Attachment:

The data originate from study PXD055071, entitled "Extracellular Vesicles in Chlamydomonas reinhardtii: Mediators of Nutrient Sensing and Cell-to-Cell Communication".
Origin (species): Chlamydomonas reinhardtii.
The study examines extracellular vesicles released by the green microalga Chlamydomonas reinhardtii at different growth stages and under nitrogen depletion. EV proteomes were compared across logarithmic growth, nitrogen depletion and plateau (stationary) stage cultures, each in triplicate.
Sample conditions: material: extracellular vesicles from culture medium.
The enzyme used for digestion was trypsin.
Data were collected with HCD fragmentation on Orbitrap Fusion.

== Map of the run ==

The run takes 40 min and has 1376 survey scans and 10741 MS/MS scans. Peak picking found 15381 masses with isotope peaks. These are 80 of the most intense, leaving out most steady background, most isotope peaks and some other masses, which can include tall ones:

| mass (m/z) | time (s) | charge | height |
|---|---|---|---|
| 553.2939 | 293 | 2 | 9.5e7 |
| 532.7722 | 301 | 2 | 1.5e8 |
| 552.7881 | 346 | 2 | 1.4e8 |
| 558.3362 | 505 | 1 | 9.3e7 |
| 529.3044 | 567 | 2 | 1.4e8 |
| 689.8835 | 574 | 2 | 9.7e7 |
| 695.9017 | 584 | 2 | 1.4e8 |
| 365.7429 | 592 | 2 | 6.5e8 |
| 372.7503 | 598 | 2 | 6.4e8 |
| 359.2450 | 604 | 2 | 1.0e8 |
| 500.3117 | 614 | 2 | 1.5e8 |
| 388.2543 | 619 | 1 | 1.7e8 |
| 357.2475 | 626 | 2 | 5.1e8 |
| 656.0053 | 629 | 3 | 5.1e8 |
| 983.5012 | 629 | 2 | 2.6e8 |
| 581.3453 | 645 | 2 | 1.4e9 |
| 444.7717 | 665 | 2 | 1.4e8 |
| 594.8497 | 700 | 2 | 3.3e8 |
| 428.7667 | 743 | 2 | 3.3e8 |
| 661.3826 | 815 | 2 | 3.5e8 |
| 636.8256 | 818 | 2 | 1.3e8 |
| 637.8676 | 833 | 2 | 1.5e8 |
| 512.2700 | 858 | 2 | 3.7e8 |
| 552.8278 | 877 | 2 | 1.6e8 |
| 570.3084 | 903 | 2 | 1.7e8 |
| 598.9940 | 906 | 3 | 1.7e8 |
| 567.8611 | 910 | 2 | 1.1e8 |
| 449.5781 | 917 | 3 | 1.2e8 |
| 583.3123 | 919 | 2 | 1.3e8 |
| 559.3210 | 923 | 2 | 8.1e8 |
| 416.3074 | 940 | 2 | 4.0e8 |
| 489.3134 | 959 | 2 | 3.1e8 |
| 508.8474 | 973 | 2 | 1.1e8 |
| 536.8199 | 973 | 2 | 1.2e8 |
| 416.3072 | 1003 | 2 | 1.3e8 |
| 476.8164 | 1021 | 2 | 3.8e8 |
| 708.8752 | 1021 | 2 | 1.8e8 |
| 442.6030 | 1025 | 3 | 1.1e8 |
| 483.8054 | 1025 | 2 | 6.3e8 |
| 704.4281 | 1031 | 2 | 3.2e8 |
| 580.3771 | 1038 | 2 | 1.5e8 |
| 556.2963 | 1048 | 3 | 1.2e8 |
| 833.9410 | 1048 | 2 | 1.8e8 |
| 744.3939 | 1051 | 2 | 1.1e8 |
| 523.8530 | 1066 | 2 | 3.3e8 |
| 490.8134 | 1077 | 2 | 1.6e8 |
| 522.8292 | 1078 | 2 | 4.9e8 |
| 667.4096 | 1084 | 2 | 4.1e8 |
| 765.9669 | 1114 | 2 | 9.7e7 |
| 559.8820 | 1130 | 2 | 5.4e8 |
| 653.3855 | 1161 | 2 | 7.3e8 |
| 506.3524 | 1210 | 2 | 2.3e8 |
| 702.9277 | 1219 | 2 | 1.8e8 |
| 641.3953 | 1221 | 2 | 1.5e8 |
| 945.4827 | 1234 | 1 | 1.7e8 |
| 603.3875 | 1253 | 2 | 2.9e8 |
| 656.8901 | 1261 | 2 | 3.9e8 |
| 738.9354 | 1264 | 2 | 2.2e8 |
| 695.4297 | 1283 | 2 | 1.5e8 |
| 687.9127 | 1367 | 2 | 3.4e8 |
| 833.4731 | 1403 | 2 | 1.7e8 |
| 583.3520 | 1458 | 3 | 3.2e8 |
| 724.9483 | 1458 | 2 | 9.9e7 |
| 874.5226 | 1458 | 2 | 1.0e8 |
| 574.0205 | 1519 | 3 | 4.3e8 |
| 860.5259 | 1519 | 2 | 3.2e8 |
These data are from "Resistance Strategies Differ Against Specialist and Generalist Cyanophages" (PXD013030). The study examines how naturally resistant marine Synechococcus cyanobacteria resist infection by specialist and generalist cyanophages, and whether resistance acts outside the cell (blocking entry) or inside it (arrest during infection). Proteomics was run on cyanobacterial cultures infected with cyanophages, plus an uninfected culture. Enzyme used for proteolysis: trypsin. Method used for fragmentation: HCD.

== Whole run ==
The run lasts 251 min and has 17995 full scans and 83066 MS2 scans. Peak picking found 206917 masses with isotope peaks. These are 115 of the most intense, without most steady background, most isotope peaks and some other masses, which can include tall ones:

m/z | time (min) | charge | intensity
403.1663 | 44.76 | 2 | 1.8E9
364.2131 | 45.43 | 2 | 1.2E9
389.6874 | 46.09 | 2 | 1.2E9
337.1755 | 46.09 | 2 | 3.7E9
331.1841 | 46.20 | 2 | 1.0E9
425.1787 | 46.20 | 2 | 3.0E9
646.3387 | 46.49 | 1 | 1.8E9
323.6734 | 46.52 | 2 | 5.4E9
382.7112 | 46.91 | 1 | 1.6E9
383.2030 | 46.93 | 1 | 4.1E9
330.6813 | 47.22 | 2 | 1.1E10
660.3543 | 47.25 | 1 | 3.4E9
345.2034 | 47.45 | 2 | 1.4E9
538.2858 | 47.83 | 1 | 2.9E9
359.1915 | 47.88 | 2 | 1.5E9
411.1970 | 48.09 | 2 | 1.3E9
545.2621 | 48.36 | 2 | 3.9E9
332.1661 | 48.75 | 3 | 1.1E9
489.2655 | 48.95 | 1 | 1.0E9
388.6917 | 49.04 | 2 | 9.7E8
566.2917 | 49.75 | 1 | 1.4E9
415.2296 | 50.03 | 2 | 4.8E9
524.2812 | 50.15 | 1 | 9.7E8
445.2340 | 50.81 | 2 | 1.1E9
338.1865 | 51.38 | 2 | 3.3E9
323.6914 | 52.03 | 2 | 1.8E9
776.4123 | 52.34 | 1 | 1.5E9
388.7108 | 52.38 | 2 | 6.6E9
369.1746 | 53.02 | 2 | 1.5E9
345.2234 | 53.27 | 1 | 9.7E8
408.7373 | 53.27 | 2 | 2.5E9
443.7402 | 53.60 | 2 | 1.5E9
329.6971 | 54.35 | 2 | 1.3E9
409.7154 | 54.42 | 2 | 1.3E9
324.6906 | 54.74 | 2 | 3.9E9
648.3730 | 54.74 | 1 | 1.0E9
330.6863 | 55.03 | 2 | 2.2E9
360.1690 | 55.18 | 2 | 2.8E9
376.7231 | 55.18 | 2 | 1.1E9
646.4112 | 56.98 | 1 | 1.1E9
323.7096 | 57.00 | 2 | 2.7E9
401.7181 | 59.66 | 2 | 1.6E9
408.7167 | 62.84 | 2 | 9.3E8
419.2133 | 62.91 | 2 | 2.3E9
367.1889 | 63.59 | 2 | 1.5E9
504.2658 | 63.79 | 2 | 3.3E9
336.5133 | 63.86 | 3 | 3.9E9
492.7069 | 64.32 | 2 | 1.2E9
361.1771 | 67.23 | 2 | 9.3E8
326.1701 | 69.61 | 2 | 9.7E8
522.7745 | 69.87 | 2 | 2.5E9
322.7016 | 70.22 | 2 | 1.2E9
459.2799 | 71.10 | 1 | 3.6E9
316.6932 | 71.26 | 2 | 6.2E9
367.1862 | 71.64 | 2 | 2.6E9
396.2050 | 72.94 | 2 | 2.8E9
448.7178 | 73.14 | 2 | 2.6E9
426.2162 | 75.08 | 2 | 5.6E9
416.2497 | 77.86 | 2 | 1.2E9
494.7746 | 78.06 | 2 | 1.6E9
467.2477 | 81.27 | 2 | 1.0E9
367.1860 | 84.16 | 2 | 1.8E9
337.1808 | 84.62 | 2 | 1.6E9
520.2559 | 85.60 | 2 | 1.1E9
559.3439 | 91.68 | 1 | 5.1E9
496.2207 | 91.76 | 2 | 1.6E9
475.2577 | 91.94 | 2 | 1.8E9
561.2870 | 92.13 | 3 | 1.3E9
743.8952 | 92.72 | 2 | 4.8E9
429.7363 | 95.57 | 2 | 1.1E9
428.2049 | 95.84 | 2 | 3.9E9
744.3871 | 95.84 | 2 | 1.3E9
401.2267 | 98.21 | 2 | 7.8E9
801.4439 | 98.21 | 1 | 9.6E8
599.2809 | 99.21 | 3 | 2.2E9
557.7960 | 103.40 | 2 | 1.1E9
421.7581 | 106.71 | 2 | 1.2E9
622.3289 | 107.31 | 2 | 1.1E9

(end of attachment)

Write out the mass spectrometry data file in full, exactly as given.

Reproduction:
The data originate from study PXD055071, entitled "Extracellular Vesicles in Chlamydomonas reinhardtii: Mediators of Nutrient Sensing and Cell-to-Cell Communication".
Origin (species): Chlamydomonas reinhardtii.
The study examines extracellular vesicles released by the green microalga Chlamydomonas reinhardtii at different growth stages and under nitrogen depletion. EV proteomes were compared across logarithmic growth, nitrogen depletion and plateau (stationary) stage cultures, each in triplicate.
Sample conditions: material: extracellular vesicles from culture medium.
The enzyme used for digestion was trypsin.
Data were collected with HCD fragmentation on Orbitrap Fusion.

== Map of the run ==

The run takes 40 min and has 1376 survey scans and 10741 MS/MS scans. Peak picking found 15381 masses with isotope peaks. These are 80 of the most intense, leaving out most steady background, most isotope peaks and some other masses, which can include tall ones:

| mass (m/z) | time (s) | charge | height |
|---|---|---|---|
| 553.2939 | 293 | 2 | 9.5e7 |
| 532.7722 | 301 | 2 | 1.5e8 |
| 552.7881 | 346 | 2 | 1.4e8 |
| 558.3362 | 505 | 1 | 9.3e7 |
| 529.3044 | 567 | 2 | 1.4e8 |
| 689.8835 | 574 | 2 | 9.7e7 |
| 695.9017 | 584 | 2 | 1.4e8 |
| 365.7429 | 592 | 2 | 6.5e8 |
| 372.7503 | 598 | 2 | 6.4e8 |
| 359.2450 | 604 | 2 | 1.0e8 |
| 500.3117 | 614 | 2 | 1.5e8 |
| 388.2543 | 619 | 1 | 1.7e8 |
| 357.2475 | 626 | 2 | 5.1e8 |
| 656.0053 | 629 | 3 | 5.1e8 |
| 983.5012 | 629 | 2 | 2.6e8 |
| 581.3453 | 645 | 2 | 1.4e9 |
| 444.7717 | 665 | 2 | 1.4e8 |
| 594.8497 | 700 | 2 | 3.3e8 |
| 428.7667 | 743 | 2 | 3.3e8 |
| 661.3826 | 815 | 2 | 3.5e8 |
| 636.8256 | 818 | 2 | 1.3e8 |
| 637.8676 | 833 | 2 | 1.5e8 |
| 512.2700 | 858 | 2 | 3.7e8 |
| 552.8278 | 877 | 2 | 1.6e8 |
| 570.3084 | 903 | 2 | 1.7e8 |
| 598.9940 | 906 | 3 | 1.7e8 |
| 567.8611 | 910 | 2 | 1.1e8 |
| 449.5781 | 917 | 3 | 1.2e8 |
| 583.3123 | 919 | 2 | 1.3e8 |
| 559.3210 | 923 | 2 | 8.1e8 |
| 416.3074 | 940 | 2 | 4.0e8 |
| 489.3134 | 959 | 2 | 3.1e8 |
| 508.8474 | 973 | 2 | 1.1e8 |
| 536.8199 | 973 | 2 | 1.2e8 |
| 416.3072 | 1003 | 2 | 1.3e8 |
| 476.8164 | 1021 | 2 | 3.8e8 |
| 708.8752 | 1021 | 2 | 1.8e8 |
| 442.6030 | 1025 | 3 | 1.1e8 |
| 483.8054 | 1025 | 2 | 6.3e8 |
| 704.4281 | 1031 | 2 | 3.2e8 |
| 580.3771 | 1038 | 2 | 1.5e8 |
| 556.2963 | 1048 | 3 | 1.2e8 |
| 833.9410 | 1048 | 2 | 1.8e8 |
| 744.3939 | 1051 | 2 | 1.1e8 |
| 523.8530 | 1066 | 2 | 3.3e8 |
| 490.8134 | 1077 | 2 | 1.6e8 |
| 522.8292 | 1078 | 2 | 4.9e8 |
| 667.4096 | 1084 | 2 | 4.1e8 |
| 765.9669 | 1114 | 2 | 9.7e7 |
| 559.8820 | 1130 | 2 | 5.4e8 |
| 653.3855 | 1161 | 2 | 7.3e8 |
| 506.3524 | 1210 | 2 | 2.3e8 |
| 702.9277 | 1219 | 2 | 1.8e8 |
| 641.3953 | 1221 | 2 | 1.5e8 |
| 945.4827 | 1234 | 1 | 1.7e8 |
| 603.3875 | 1253 | 2 | 2.9e8 |
| 656.8901 | 1261 | 2 | 3.9e8 |
| 738.9354 | 1264 | 2 | 2.2e8 |
| 695.4297 | 1283 | 2 | 1.5e8 |
| 687.9127 | 1367 | 2 | 3.4e8 |
| 833.4731 | 1403 | 2 | 1.7e8 |
| 583.3520 | 1458 | 3 | 3.2e8 |
| 724.9483 | 1458 | 2 | 9.9e7 |
| 874.5226 | 1458 | 2 | 1.0e8 |
| 574.0205 | 1519 | 3 | 4.3e8 |
| 860.5259 | 1519 | 2 | 3.2e8 |
These data are from "Resistance Strategies Differ Against Specialist and Generalist Cyanophages" (PXD013030). The study examines how naturally resistant marine Synechococcus cyanobacteria resist infection by specialist and generalist cyanophages, and whether resistance acts outside the cell (blocking entry) or inside it (arrest during infection). Proteomics was run on cyanobacterial cultures infected with cyanophages, plus an uninfected culture. Enzyme used for proteolysis: trypsin. Method used for fragmentation: HCD.

== Whole run ==
The run lasts 251 min and has 17995 full scans and 83066 MS2 scans. Peak picking found 206917 masses with isotope peaks. These are 115 of the most intense, without most steady background, most isotope peaks and some other masses, which can include tall ones:

m/z | time (min) | charge | intensity
403.1663 | 44.76 | 2 | 1.8E9
364.2131 | 45.43 | 2 | 1.2E9
389.6874 | 46.09 | 2 | 1.2E9
337.1755 | 46.09 | 2 | 3.7E9
331.1841 | 46.20 | 2 | 1.0E9
425.1787 | 46.20 | 2 | 3.0E9
646.3387 | 46.49 | 1 | 1.8E9
323.6734 | 46.52 | 2 | 5.4E9
382.7112 | 46.91 | 1 | 1.6E9
383.2030 | 46.93 | 1 | 4.1E9
330.6813 | 47.22 | 2 | 1.1E10
660.3543 | 47.25 | 1 | 3.4E9
345.2034 | 47.45 | 2 | 1.4E9
538.2858 | 47.83 | 1 | 2.9E9
359.1915 | 47.88 | 2 | 1.5E9
411.1970 | 48.09 | 2 | 1.3E9
545.2621 | 48.36 | 2 | 3.9E9
332.1661 | 48.75 | 3 | 1.1E9
489.2655 | 48.95 | 1 | 1.0E9
388.6917 | 49.04 | 2 | 9.7E8
566.2917 | 49.75 | 1 | 1.4E9
415.2296 | 50.03 | 2 | 4.8E9
524.2812 | 50.15 | 1 | 9.7E8
445.2340 | 50.81 | 2 | 1.1E9
338.1865 | 51.38 | 2 | 3.3E9
323.6914 | 52.03 | 2 | 1.8E9
776.4123 | 52.34 | 1 | 1.5E9
388.7108 | 52.38 | 2 | 6.6E9
369.1746 | 53.02 | 2 | 1.5E9
345.2234 | 53.27 | 1 | 9.7E8
408.7373 | 53.27 | 2 | 2.5E9
443.7402 | 53.60 | 2 | 1.5E9
329.6971 | 54.35 | 2 | 1.3E9
409.7154 | 54.42 | 2 | 1.3E9
324.6906 | 54.74 | 2 | 3.9E9
648.3730 | 54.74 | 1 | 1.0E9
330.6863 | 55.03 | 2 | 2.2E9
360.1690 | 55.18 | 2 | 2.8E9
376.7231 | 55.18 | 2 | 1.1E9
646.4112 | 56.98 | 1 | 1.1E9
323.7096 | 57.00 | 2 | 2.7E9
401.7181 | 59.66 | 2 | 1.6E9
408.7167 | 62.84 | 2 | 9.3E8
419.2133 | 62.91 | 2 | 2.3E9
367.1889 | 63.59 | 2 | 1.5E9
504.2658 | 63.79 | 2 | 3.3E9
336.5133 | 63.86 | 3 | 3.9E9
492.7069 | 64.32 | 2 | 1.2E9
361.1771 | 67.23 | 2 | 9.3E8
326.1701 | 69.61 | 2 | 9.7E8
522.7745 | 69.87 | 2 | 2.5E9
322.7016 | 70.22 | 2 | 1.2E9
459.2799 | 71.10 | 1 | 3.6E9
316.6932 | 71.26 | 2 | 6.2E9
367.1862 | 71.64 | 2 | 2.6E9
396.2050 | 72.94 | 2 | 2.8E9
448.7178 | 73.14 | 2 | 2.6E9
426.2162 | 75.08 | 2 | 5.6E9
416.2497 | 77.86 | 2 | 1.2E9
494.7746 | 78.06 | 2 | 1.6E9
467.2477 | 81.27 | 2 | 1.0E9
367.1860 | 84.16 | 2 | 1.8E9
337.1808 | 84.62 | 2 | 1.6E9
520.2559 | 85.60 | 2 | 1.1E9
559.3439 | 91.68 | 1 | 5.1E9
496.2207 | 91.76 | 2 | 1.6E9
475.2577 | 91.94 | 2 | 1.8E9
561.2870 | 92.13 | 3 | 1.3E9
743.8952 | 92.72 | 2 | 4.8E9
429.7363 | 95.57 | 2 | 1.1E9
428.2049 | 95.84 | 2 | 3.9E9
744.3871 | 95.84 | 2 | 1.3E9
401.2267 | 98.21 | 2 | 7.8E9
801.4439 | 98.21 | 1 | 9.6E8
599.2809 | 99.21 | 3 | 2.2E9
557.7960 | 103.40 | 2 | 1.1E9
421.7581 | 106.71 | 2 | 1.2E9
622.3289 | 107.31 | 2 | 1.1E9